The study found that chronic HCV infection has a limited impact on mortality, unless the patient also has other severe comorbidities, such as HIV infection, cancer or chronic kidney disease. In contrast, those with AUDs are at significant risk of death with a higher mortality risk observed across all the study subgroups.
Michaël Schwarzinger, Director, THEN (Translational Health Economics Network) and Vincent Mallet, Professor of Hepatology, Université Paris Descartes and Assistance Publique – Hôpitaux de Paris, France, commented: “There is an epidemiological relationship between chronic HCV infection and AUD. However, the burden of chronic HCV infection analyses barely take into account the potential confounding role of AUD on prognosis. Our primary aim was to study the confounding role of severe comorbidities and AUD on prognosis in Hep C patients in a real-life setting.”
Between 2008 and 2012, 28,953,755 adults residing in Metropolitan France were hospitalised and 1,506,453 died at hospital. All hospitalised patients were characterised by severe comorbidities and their trajectory was tracked according to chronic HCV infection and/or AUD. Chronic HCV infection was present in 112,146 (0.39%) of hospitalised patients, AUD in 705,259 (2.44%), and both chronic HCV infection and AUD in 23,351 (i.e., 20.8% AUD recorded in Hep C patients).
The researchers found that:
- Chronic HCV infection was mostly associated with higher mortality risks in the presence of severe comorbidities (e.g., HIV/AIDS, liver transplant receipt)
- In the absence of severe comorbidities, the prognostic value of chronic HCV infection was mostly explained by the presence of AUD (end-stage liver disease and mortality)
- More broadly, AUD was associated with higher mortality risks in all hospitalized patients, and alcohol withdrawal or abstinence was significantly associated with lower mortality risks
“These results show that alcohol use disorders are a much more accurate indicator of mortality in chronic HCV infection, and highlight the need to encourage alcohol withdrawal and abstinence in all patients,” said Professor Tom Hemming Karlsen, Scientific Committee Member, European Association for the Study of the Liver.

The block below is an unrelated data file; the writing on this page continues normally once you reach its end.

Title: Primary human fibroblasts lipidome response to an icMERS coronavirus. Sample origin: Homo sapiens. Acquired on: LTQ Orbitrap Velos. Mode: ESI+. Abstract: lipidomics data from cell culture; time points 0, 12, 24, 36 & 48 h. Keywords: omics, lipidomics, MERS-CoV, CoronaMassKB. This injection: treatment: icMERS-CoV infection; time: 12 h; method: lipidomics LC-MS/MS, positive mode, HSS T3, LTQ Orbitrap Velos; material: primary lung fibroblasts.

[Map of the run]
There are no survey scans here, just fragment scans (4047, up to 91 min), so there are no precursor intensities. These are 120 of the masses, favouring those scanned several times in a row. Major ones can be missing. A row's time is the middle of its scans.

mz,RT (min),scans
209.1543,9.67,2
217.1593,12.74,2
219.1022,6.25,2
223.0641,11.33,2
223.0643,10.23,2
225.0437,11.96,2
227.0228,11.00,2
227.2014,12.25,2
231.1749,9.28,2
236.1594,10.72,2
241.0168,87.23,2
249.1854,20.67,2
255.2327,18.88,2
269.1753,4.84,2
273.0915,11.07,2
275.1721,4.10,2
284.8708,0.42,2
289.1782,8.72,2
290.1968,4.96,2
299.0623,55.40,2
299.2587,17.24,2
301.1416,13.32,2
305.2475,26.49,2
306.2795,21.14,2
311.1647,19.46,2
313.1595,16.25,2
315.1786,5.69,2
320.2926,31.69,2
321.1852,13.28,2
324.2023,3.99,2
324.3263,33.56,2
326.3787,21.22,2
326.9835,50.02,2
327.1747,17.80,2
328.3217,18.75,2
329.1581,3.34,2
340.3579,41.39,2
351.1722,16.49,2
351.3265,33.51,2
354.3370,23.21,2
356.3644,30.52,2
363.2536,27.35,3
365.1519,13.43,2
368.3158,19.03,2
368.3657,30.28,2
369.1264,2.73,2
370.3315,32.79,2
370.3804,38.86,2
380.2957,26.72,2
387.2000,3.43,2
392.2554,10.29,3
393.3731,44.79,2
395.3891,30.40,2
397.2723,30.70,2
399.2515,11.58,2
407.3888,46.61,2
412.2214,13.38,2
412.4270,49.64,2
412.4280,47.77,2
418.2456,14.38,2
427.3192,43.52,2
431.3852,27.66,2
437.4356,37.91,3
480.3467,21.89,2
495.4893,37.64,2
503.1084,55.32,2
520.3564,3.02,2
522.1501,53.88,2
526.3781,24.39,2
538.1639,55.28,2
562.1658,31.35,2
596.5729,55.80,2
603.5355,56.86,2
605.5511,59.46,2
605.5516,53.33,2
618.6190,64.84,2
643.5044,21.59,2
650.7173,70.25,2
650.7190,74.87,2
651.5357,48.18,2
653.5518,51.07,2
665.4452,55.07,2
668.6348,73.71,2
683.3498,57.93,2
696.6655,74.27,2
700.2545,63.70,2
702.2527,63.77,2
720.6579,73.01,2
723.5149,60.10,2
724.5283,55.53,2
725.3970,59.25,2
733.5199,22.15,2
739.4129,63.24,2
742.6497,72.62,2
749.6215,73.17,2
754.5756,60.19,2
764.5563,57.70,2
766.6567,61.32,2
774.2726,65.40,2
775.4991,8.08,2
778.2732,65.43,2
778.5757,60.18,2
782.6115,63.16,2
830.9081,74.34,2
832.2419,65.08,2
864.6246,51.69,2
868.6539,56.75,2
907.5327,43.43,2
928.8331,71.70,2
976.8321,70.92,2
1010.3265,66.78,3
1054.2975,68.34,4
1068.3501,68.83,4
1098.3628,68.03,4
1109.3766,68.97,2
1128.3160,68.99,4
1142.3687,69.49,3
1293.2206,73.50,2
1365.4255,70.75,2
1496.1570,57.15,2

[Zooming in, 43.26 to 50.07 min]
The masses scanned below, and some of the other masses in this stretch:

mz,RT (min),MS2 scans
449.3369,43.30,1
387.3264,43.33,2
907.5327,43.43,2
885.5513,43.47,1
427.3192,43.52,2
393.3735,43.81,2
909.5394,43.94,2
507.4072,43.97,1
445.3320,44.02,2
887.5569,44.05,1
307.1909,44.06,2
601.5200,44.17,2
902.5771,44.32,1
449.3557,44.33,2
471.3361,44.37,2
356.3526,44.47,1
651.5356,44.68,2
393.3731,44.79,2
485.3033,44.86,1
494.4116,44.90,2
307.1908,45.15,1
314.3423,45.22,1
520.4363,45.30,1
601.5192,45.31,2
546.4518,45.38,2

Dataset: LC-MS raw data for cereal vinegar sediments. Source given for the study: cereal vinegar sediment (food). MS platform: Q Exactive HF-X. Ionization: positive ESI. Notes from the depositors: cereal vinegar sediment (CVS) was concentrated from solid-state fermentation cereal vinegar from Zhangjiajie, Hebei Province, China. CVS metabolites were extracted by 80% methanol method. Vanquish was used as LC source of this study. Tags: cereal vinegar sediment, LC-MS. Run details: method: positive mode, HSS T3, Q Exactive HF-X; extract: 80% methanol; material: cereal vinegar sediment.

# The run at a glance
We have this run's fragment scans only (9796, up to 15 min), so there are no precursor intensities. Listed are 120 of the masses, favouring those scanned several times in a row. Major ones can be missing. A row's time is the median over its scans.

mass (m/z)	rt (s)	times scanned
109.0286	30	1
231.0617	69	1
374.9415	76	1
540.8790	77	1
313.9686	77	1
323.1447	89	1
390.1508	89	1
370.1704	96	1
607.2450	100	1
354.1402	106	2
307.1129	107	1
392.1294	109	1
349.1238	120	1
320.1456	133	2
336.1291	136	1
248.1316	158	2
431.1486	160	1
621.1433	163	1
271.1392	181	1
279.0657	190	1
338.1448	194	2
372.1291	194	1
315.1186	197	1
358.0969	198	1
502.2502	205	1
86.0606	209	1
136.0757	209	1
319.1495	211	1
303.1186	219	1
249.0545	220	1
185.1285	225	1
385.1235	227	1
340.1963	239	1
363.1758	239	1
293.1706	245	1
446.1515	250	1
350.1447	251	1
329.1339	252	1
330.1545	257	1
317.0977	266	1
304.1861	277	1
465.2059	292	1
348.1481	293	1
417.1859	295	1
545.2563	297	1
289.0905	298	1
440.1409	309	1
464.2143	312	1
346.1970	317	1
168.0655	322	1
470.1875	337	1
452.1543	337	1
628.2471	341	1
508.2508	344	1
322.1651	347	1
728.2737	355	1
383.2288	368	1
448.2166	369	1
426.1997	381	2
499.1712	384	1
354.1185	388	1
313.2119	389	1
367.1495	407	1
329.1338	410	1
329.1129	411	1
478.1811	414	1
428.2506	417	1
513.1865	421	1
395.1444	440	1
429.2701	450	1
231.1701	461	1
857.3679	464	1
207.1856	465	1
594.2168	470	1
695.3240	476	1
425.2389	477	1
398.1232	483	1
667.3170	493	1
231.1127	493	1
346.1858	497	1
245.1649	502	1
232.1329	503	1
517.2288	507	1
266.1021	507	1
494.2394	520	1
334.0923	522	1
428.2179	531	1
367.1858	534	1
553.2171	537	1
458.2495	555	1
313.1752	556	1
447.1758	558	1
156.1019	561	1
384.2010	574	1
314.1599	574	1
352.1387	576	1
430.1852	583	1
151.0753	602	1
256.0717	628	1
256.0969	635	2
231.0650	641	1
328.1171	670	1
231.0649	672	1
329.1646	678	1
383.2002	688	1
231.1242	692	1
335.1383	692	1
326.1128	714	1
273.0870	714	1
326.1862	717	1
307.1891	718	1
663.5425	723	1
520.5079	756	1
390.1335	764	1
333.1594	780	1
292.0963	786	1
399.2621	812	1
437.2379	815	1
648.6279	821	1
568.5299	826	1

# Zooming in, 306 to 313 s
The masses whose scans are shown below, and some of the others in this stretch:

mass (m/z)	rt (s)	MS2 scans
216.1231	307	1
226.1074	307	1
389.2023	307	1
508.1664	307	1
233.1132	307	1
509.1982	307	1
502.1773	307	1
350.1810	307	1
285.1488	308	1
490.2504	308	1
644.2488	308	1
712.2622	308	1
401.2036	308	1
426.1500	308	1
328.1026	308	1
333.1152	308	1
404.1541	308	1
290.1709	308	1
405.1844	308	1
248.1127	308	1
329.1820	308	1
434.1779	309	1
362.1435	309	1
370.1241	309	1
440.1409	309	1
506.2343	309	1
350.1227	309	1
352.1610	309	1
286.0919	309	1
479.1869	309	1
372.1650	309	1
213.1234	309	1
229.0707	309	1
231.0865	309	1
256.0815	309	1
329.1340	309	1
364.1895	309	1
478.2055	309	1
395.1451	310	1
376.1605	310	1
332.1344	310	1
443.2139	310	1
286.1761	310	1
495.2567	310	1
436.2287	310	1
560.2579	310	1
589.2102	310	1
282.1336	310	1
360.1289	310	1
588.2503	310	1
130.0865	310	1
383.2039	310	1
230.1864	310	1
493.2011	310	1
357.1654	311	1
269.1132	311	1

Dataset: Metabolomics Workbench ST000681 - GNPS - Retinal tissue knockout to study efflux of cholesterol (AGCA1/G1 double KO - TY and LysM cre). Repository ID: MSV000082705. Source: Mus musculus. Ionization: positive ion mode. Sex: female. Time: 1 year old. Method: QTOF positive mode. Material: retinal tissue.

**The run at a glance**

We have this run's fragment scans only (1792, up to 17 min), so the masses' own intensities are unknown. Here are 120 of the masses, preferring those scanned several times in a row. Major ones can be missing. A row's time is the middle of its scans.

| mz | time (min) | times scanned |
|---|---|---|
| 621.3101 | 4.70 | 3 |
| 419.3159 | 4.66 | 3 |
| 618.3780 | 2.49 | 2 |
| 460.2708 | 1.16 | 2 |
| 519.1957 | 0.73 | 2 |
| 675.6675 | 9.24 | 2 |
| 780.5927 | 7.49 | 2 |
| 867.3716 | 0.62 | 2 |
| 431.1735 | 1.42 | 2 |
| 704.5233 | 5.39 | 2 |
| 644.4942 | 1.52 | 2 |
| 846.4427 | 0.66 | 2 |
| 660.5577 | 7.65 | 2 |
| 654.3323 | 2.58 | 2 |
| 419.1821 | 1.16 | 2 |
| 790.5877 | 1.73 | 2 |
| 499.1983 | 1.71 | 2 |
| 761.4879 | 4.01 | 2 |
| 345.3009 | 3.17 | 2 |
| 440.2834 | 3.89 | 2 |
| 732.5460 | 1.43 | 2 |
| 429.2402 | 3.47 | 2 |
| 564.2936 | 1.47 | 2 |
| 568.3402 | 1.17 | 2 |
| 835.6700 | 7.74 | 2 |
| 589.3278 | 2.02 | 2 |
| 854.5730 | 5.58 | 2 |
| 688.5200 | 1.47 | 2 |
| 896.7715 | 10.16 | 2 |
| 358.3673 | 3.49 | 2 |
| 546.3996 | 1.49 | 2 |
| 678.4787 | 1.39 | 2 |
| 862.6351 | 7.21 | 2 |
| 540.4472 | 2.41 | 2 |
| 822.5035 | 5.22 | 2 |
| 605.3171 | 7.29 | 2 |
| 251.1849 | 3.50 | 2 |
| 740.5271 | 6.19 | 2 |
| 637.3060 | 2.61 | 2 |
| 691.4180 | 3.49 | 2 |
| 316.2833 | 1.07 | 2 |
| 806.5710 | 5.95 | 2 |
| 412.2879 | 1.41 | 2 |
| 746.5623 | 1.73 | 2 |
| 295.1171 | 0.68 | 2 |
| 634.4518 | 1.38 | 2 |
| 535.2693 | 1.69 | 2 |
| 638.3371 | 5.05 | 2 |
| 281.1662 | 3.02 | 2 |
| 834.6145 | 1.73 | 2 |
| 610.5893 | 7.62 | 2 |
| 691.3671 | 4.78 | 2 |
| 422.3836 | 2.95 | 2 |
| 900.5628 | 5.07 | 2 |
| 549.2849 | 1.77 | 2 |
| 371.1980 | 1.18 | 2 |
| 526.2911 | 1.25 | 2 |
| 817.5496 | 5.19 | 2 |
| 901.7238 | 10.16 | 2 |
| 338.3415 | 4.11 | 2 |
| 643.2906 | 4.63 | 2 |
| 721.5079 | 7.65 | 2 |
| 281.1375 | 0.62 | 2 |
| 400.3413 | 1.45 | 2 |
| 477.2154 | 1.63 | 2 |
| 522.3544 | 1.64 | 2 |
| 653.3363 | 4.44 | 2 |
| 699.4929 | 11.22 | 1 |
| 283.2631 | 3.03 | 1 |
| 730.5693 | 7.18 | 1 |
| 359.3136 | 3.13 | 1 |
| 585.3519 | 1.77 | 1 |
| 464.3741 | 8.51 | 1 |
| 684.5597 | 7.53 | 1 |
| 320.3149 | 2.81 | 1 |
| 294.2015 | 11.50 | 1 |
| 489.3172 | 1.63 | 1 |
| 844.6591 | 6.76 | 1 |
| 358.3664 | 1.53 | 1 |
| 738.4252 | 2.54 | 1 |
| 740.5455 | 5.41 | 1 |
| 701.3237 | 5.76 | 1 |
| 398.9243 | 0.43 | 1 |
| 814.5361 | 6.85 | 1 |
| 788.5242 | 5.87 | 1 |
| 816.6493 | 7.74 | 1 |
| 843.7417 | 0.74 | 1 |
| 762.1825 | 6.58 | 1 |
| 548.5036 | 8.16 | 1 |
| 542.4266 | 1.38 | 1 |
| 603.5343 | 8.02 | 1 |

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General session 3, Hall D Presentation time: 09:45-10:00 Presenter: Michaël Schwarzinger (France)
Abstract G16:THE COUNFOUNDING ROLE OF SEVERE COMORBIDITIES AND ALCOHOL USE DISORDERS ON PROGNOSIS IN CHRONIC HEPATITIS C VIRUS INFECTION: AN ANALYSIS OF THE 2008-2012 FRENCH NATIONAL HOSPITAL DISCHARGE DATABASE
Michaël Schwarzinger* 1, Sophie Thiébaut2, Vincent Mallet3, Jürgen Rehm4 1THEN (Translational Health Economics Network), Paris, Canada, 2THEN (Translational Health Economics Network), 3Hepatology, Assistance Publique-Hôpitaux de Paris, Hôpital Cochin, Paris, France, 4Social and Epidemiological Research (SER) Department, Centre for Addiction and Mental Health, Toronto, Canada
Background and Aims: There is an epidemiological relationship between chronic hepatitis C virus (HCV) infection and alcohol use disorders (AUD). AUD is a leading cause of liver disease and death. However, burden of chronic HCV infection analyses barely take into account the potential confounding role of AUD on prognosis. Our aim was to compare the prognostic value of chronic HCV infection and AUD in the general population.
Methods: In 2008-2012, 28,953,755 adult individuals residing in Metropolitan France were hospitalized and 1,506,453 died at hospital (51.6% and 55.7% of National Vital Statistics, respectively). We characterized all hospitalized patients by severe comorbidities (see Table), and tracked their trajectory according to chronic HCV infection and/or AUD (including withdrawal/abstinence). Age at death was analyzed in multivariate Cox proportional hazards model from January 2008 to last discharge or transplantation with stratification by gender, main French regions, and having received care in teaching hospitals.
Results: Chronic HCV infection was present in 112,146 (0.39%) of hospitalized patients, AUD in 705,259 (2.44%), both chronic HCV infection and AUD in 23,351(0.08%; i.e., 20.8% of HCV and 3.3% of AUD). Overall, the adjusted hazard ratio of in-hospital death (aHR) was 1.90 (95% confidence interval 1.86-1.94), for chronic HCV infection and 3.13 (3.10-3.15) for AUD, with a negative interaction effect between chronic HCV infection and AUD (aHR, 0.93; 0.90-0.97). Alcohol withdrawal or abstinence was significantly associated with lower mortality risks (HR, 0.66; 0.65-0.67). Subgroup analyses by severe comorbidities revealed that chronic HCV infection was only associated with higher mortality risks in presence of severe comorbidities (Table: groups 1 to 4, and 7 to 12). In absence of severe comorbidities, the prognostic value of chronic HCV infection at all liver disease stages was either not statistically significant among patients with cirrhosis and milder liver disease stage (groups 13 to 17). In contrast, AUD was associated with higher mortality risks in all prognostic subgroups, including all liver disease stages.
Conclusions: AUD has a dismal prognostic value in the general population and in the minority group of patients with chronic HCV infection. Alcohol withdrawal and abstinence increase survival regardless of HCV treatment.
Disclosure of Interest: None Declared